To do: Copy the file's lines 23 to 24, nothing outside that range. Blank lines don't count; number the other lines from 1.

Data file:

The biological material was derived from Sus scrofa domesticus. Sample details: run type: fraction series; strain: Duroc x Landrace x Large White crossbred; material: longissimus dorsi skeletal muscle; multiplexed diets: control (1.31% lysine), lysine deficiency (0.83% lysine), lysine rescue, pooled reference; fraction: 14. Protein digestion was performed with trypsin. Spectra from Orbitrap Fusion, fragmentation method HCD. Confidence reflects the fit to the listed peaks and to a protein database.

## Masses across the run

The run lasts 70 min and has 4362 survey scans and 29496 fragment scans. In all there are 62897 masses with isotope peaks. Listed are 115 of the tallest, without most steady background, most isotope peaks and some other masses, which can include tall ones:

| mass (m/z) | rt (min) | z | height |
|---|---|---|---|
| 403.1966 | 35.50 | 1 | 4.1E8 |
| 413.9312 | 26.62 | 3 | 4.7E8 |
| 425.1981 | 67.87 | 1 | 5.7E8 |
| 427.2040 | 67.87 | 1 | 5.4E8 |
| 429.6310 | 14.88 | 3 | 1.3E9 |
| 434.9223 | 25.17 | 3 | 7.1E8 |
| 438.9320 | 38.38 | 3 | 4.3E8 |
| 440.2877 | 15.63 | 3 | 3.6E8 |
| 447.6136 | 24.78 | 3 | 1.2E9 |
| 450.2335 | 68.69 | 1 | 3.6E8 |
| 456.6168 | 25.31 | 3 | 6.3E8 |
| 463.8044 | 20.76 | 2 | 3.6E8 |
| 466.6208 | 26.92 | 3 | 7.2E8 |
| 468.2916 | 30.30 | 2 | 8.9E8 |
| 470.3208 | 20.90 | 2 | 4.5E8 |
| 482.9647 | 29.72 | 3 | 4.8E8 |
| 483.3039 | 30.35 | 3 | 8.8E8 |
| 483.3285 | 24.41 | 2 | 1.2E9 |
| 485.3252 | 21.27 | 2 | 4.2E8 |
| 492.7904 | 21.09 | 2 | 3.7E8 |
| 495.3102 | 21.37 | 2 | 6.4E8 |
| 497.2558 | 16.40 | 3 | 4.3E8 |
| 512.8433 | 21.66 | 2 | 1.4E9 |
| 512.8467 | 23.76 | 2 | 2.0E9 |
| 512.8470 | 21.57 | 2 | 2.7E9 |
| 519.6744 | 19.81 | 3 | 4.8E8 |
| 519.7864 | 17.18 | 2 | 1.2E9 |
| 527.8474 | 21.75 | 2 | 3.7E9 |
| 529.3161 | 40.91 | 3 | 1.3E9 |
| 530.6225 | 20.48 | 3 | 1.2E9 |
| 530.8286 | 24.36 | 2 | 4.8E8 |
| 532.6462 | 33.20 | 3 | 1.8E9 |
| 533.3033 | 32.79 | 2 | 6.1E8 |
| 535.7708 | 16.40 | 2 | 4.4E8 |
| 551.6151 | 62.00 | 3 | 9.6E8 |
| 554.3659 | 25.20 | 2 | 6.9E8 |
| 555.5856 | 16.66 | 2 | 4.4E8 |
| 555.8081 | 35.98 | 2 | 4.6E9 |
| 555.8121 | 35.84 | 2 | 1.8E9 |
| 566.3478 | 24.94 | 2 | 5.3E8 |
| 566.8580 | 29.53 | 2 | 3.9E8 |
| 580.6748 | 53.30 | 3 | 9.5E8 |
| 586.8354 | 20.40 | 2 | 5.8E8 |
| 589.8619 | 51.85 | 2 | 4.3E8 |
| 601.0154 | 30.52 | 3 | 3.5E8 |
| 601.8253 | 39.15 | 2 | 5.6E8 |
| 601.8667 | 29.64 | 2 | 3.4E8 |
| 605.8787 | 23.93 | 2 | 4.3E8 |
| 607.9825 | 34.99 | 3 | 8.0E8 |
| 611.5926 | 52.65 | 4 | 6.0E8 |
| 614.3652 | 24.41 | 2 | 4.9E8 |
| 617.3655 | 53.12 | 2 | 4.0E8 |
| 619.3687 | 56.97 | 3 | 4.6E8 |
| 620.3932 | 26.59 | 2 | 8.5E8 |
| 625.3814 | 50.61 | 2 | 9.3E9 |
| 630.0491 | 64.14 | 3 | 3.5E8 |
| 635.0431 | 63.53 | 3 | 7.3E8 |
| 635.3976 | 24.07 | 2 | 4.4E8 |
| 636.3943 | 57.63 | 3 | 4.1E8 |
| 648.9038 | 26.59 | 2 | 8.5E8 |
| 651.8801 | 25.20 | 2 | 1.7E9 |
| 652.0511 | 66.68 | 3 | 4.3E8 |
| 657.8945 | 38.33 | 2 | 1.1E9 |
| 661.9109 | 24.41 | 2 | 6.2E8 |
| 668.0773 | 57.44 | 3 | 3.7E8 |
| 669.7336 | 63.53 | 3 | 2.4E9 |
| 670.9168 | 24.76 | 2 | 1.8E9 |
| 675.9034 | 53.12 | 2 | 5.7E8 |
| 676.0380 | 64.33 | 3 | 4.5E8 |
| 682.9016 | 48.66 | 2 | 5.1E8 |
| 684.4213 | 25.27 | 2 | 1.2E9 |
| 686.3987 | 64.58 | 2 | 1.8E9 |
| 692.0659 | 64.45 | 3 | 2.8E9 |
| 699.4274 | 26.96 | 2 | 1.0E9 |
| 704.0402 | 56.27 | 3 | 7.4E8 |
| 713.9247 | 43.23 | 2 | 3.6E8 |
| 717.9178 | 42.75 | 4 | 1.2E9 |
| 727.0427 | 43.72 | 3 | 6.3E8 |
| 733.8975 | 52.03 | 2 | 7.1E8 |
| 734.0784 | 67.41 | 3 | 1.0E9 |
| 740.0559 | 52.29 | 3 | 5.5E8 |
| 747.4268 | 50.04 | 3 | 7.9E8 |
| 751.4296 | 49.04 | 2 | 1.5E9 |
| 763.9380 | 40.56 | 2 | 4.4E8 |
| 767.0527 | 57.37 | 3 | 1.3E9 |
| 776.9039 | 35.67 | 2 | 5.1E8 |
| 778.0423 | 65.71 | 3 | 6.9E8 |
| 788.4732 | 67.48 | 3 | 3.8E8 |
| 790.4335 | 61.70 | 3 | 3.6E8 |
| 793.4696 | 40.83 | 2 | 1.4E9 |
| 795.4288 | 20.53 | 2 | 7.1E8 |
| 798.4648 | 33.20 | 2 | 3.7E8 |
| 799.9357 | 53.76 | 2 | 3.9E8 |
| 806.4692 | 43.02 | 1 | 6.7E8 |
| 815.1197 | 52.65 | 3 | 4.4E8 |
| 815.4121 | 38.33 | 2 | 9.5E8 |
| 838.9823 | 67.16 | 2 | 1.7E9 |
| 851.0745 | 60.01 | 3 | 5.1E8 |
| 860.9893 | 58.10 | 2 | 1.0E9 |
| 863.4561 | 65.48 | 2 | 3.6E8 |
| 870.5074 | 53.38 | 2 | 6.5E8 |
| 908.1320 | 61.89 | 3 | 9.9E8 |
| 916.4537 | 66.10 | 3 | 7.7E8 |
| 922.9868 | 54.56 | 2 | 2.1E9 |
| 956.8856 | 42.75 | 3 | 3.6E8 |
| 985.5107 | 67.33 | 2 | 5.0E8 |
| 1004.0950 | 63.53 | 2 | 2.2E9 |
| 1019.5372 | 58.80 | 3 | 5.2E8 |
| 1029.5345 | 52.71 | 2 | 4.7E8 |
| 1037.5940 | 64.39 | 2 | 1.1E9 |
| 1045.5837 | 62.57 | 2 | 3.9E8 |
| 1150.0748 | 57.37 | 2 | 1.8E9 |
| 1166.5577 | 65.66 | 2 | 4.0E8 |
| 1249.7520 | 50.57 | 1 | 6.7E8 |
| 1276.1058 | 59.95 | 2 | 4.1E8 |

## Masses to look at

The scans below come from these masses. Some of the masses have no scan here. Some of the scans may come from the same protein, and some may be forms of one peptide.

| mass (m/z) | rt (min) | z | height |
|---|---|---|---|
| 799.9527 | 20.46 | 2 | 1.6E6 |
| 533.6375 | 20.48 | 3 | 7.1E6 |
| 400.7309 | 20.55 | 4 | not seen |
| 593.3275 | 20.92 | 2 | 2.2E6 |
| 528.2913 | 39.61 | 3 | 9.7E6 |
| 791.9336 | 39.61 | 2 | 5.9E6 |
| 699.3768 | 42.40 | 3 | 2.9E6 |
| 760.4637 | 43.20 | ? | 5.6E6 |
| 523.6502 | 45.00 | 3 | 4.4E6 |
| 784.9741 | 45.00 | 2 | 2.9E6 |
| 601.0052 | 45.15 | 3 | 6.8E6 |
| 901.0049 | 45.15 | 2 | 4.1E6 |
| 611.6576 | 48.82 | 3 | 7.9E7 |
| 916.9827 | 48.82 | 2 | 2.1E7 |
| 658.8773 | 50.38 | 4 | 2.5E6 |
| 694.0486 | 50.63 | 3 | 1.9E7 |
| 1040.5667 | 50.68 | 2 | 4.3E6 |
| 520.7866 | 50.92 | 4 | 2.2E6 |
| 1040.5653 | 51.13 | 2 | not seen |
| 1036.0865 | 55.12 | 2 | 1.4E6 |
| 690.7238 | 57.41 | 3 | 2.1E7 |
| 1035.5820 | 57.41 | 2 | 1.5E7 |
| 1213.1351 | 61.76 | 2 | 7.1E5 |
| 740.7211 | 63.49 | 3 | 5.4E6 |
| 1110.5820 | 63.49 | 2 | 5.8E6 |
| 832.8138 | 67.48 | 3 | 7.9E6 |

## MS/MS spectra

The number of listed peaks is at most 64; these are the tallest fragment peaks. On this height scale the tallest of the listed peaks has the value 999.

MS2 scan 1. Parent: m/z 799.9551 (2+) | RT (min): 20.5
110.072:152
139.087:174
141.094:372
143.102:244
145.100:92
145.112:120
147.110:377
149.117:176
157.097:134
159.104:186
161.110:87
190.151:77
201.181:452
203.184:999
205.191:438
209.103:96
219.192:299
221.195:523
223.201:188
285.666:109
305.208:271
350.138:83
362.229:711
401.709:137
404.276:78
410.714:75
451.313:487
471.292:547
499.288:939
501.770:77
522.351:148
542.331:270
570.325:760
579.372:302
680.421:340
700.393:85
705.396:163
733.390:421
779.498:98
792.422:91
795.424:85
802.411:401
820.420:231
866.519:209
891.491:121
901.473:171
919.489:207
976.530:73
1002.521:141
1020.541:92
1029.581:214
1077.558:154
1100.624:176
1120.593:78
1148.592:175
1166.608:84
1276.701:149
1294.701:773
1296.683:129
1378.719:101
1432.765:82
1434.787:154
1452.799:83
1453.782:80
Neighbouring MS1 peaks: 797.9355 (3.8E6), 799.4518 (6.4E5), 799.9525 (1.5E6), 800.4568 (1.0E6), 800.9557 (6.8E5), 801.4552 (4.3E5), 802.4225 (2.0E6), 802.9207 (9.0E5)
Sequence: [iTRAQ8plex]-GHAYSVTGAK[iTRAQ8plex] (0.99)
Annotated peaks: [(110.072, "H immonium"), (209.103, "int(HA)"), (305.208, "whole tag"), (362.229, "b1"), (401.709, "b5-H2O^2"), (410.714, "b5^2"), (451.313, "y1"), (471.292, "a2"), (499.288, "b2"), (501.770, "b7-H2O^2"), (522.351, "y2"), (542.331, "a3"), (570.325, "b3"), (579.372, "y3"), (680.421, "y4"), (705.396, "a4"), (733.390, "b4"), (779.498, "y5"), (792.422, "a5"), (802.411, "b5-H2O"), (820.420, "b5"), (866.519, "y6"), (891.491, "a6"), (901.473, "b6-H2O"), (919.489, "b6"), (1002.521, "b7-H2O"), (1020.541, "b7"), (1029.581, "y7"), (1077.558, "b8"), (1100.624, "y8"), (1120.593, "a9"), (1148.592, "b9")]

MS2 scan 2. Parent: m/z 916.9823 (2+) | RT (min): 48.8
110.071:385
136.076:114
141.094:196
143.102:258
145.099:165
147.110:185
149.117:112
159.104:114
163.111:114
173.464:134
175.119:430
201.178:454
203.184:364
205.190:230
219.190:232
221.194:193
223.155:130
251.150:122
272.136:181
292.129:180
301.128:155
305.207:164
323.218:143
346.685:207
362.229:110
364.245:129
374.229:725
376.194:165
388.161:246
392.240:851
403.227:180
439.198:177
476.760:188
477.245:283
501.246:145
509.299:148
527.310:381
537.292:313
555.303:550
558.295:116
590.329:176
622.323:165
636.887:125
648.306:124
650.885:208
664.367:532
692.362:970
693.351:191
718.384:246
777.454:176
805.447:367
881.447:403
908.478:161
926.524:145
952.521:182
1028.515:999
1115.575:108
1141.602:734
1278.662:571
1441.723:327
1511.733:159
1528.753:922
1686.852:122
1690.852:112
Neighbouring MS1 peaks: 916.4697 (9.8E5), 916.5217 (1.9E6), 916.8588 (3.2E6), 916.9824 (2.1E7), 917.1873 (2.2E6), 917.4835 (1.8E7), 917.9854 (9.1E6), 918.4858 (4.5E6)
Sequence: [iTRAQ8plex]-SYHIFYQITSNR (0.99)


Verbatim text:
| 483.3285 | 24.41 | 2 | 1.2E9 |
| 485.3252 | 21.27 | 2 | 4.2E8 |